Xavier in the Doghouse, from Greensburg, PA, is a three-piece Apocalyptic Bluegrass Band featuring Sean on Banjo/Vocals, Trevor on Bass & Caleb on Drums. K.C. Focht spoke to the band recently to discuss their music, their roots, and their essential albums.
When I saw your band Xavier in the Doghouse play at Eris Temple Arts in West Philly, I was pretty impressed. How long have you been playing that banjo of yours and can you tell us when the band came to fruition?
We’re happy to do it! We started playing together about two years ago and I’ve been playing old-time music for about four years. We went out on our first tour along the east coast last summer and have since been writing a lot of new material.
You’re from Greenville, outside of Pittsburgh, Pennsylvania?
We’re from Greensburg.
Does your approach to the banjo come from the perspective of having transitioned from another instrument (guitar, piano, etc.) or has this been your primary instrument from the beginning?
I played the flute when I was younger. Jethro Tull is pretty awesome. This fellow named Don Shean taught me about the banjo. He used to have these really incredible jam sessions in his barn, all of his musician friends would come out (he lived sort of into the mountains) and play old-time/bluegrass music for hours.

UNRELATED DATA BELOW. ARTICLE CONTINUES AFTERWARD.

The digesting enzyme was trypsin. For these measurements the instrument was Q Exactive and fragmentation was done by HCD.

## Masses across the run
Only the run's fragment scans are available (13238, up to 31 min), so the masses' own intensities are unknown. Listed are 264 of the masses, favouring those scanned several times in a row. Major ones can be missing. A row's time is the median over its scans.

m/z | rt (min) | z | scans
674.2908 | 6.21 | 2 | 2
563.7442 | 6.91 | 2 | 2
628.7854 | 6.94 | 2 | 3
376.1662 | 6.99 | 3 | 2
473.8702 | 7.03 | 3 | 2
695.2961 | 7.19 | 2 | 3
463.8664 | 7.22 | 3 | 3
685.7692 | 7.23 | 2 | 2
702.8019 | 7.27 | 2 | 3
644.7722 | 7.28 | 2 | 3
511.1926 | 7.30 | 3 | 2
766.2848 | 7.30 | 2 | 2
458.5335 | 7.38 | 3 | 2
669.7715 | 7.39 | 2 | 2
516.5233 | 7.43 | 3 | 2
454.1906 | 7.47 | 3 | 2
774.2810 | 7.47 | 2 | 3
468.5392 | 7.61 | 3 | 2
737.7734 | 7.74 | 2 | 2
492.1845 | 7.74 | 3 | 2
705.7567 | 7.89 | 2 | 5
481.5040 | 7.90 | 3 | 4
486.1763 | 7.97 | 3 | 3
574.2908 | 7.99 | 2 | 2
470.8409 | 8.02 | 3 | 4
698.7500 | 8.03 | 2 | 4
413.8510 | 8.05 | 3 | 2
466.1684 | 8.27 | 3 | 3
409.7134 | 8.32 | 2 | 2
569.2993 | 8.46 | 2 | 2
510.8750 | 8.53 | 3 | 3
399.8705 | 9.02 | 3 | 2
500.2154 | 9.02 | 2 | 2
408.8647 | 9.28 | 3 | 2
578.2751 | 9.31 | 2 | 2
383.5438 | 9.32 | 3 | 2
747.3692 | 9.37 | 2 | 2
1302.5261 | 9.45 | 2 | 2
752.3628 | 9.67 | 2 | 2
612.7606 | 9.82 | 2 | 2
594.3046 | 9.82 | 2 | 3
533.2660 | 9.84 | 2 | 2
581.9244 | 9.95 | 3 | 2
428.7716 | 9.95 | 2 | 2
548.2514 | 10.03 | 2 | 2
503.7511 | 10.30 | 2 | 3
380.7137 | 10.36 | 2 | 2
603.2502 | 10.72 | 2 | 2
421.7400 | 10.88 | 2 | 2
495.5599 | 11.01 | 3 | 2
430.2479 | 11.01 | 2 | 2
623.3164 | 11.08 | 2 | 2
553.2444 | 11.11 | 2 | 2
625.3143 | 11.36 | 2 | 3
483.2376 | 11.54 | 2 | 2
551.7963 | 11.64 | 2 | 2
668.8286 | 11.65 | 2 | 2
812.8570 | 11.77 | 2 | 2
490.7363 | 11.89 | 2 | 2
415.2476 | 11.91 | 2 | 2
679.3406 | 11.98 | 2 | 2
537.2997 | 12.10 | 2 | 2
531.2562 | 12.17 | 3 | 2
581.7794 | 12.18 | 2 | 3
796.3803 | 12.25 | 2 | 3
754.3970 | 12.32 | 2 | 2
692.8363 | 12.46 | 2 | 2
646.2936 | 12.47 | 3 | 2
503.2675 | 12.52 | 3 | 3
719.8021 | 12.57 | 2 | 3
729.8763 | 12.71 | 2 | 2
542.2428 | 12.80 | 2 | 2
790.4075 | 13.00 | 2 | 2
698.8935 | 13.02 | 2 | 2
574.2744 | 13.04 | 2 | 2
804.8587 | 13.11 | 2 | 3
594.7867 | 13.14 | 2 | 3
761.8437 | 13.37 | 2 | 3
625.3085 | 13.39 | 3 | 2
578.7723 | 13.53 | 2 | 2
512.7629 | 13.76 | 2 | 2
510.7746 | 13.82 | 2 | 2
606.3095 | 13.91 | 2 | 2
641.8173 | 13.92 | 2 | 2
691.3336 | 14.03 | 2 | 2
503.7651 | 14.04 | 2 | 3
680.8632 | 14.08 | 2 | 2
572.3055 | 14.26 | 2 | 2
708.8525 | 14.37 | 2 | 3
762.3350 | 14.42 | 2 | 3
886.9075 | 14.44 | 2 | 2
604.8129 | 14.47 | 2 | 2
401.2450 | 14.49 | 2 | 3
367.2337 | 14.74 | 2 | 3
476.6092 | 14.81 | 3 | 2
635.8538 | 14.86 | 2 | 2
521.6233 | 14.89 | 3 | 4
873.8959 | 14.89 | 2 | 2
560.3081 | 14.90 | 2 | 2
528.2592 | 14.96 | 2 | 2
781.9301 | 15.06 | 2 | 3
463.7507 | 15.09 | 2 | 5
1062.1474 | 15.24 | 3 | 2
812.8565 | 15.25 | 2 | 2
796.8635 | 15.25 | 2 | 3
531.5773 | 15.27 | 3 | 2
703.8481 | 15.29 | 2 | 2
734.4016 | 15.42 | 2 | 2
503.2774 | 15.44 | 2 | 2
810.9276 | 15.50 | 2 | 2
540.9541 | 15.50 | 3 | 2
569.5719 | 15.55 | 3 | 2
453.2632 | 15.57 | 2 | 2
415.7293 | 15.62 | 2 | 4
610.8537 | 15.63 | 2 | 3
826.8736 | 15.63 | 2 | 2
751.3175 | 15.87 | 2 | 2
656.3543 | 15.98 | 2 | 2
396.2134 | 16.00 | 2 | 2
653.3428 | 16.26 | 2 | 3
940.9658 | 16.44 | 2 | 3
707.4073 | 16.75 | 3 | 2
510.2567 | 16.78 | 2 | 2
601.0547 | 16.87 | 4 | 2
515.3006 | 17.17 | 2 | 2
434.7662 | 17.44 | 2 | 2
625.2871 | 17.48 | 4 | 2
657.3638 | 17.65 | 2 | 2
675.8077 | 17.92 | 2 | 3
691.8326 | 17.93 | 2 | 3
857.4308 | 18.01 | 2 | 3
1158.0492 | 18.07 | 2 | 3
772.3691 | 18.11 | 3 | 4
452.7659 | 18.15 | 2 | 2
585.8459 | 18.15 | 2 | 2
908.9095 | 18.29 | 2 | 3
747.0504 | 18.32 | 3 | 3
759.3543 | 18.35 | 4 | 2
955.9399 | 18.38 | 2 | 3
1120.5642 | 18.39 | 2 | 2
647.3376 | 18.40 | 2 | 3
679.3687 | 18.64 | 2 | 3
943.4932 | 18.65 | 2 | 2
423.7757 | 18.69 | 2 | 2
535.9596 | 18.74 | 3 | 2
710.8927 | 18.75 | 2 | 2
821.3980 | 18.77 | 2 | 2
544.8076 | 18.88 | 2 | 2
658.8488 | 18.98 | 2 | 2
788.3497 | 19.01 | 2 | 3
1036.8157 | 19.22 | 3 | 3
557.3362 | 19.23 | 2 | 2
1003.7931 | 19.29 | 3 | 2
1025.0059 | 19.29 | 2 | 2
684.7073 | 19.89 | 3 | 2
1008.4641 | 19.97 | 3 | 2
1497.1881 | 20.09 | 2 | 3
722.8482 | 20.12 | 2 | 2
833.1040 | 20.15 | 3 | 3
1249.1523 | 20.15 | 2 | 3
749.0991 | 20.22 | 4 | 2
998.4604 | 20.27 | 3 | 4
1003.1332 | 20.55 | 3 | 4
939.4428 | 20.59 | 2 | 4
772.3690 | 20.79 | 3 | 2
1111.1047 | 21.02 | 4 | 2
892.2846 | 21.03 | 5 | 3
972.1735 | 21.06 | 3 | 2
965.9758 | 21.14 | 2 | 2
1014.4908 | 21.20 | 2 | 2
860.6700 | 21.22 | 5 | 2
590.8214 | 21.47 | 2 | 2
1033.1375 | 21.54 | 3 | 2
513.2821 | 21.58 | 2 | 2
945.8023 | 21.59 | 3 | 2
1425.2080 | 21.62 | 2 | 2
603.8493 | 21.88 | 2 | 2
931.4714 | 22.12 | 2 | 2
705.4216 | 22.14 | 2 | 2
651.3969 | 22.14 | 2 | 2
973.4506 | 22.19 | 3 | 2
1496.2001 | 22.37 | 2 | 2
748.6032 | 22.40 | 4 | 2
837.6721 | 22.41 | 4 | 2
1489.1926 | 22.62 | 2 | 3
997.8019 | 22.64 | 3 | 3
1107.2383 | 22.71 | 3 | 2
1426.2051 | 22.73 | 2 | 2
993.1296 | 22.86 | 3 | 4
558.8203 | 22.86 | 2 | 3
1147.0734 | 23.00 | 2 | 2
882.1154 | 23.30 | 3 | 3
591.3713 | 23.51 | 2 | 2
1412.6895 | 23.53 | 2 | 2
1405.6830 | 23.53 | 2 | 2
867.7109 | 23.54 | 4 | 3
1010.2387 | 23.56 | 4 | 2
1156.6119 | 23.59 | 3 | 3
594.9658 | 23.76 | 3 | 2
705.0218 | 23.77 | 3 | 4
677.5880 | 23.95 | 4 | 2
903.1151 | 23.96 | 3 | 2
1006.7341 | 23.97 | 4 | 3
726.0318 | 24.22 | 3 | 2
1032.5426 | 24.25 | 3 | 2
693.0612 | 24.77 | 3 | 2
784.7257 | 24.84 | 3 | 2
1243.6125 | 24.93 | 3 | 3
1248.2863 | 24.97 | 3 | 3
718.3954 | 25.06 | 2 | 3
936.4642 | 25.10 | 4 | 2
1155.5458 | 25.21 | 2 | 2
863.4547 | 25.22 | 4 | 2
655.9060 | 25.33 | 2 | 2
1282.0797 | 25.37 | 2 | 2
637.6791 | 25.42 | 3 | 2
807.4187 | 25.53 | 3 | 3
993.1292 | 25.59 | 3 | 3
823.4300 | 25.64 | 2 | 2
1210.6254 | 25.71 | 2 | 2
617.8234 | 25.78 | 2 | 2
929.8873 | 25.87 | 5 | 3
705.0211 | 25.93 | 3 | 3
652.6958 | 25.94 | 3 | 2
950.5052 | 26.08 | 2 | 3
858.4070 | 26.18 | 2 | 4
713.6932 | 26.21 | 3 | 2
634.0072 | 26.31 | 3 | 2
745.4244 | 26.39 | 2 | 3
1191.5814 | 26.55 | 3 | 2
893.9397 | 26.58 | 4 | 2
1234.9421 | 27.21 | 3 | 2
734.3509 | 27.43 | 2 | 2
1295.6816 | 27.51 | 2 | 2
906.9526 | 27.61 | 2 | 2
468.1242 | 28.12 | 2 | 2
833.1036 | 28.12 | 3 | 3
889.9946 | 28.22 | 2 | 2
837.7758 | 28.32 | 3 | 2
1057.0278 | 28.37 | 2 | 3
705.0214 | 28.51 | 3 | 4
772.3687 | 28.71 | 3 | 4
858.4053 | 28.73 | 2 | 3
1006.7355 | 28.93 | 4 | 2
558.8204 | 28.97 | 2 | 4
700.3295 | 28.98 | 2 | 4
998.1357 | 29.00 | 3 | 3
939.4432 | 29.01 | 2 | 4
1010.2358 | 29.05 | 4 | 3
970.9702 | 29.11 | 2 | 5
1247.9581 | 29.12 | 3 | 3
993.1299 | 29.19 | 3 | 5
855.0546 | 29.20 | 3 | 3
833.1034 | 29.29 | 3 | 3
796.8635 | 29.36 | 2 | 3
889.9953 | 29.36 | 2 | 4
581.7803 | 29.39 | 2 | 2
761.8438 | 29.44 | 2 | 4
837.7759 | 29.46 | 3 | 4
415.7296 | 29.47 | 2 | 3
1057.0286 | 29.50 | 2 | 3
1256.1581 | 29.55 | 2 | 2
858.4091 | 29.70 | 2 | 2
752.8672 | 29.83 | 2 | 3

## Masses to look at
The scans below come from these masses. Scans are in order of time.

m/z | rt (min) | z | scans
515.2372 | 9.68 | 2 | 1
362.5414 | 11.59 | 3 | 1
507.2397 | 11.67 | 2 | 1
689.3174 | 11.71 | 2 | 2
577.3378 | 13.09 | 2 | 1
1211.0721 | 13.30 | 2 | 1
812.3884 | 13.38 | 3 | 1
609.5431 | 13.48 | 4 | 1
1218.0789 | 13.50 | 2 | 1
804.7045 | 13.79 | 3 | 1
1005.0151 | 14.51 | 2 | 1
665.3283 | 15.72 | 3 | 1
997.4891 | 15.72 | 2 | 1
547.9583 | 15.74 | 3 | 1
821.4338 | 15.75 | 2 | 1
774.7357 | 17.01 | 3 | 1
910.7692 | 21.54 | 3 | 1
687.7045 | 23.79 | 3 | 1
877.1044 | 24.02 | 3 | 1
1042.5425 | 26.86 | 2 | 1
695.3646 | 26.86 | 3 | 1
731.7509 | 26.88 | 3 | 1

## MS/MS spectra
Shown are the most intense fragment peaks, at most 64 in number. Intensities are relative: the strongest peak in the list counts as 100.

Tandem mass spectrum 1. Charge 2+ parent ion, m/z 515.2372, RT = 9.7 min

There’s been a long history of artists’ environments having a profound impact on their sound, from the blues to grunge and so on. You spoke briefly between songs at the gig I first saw you at in Philly, about the bands hometown being the basis for much of your lyrical content and “feel”. How much so, in what way and are there other areas of this you’d like to expand upon?
Greensburg’s kind of a weird place, a good amount of interesting characters and a lot to be pissed off about. There’s a woman that walks around downtown that everyone here knows, she shouts about loving god and other “Christ-y” nonsense, then tries to hit your car with a cane. We had one headshop, it closed because the owner made up this crazy ass story about being robbed and when the cops watched the video (he gave it to them) there were never any robbers – it’s too bad, he had some cool contraptions. I have a couple neighbors with this short bus, it’s painted in green camouflage and flies a confederate flag. I think they have 7 or 8 children (fairly certain they’re all named Clyde) and I know none of them are getting out of here… When you leave Greensburg, there’s some good hiking. I think that spending a lot of time in the woods as a child, with my father and brother, did a lot of good for me as far as creativity goes. There’s a lot to learn from the trees.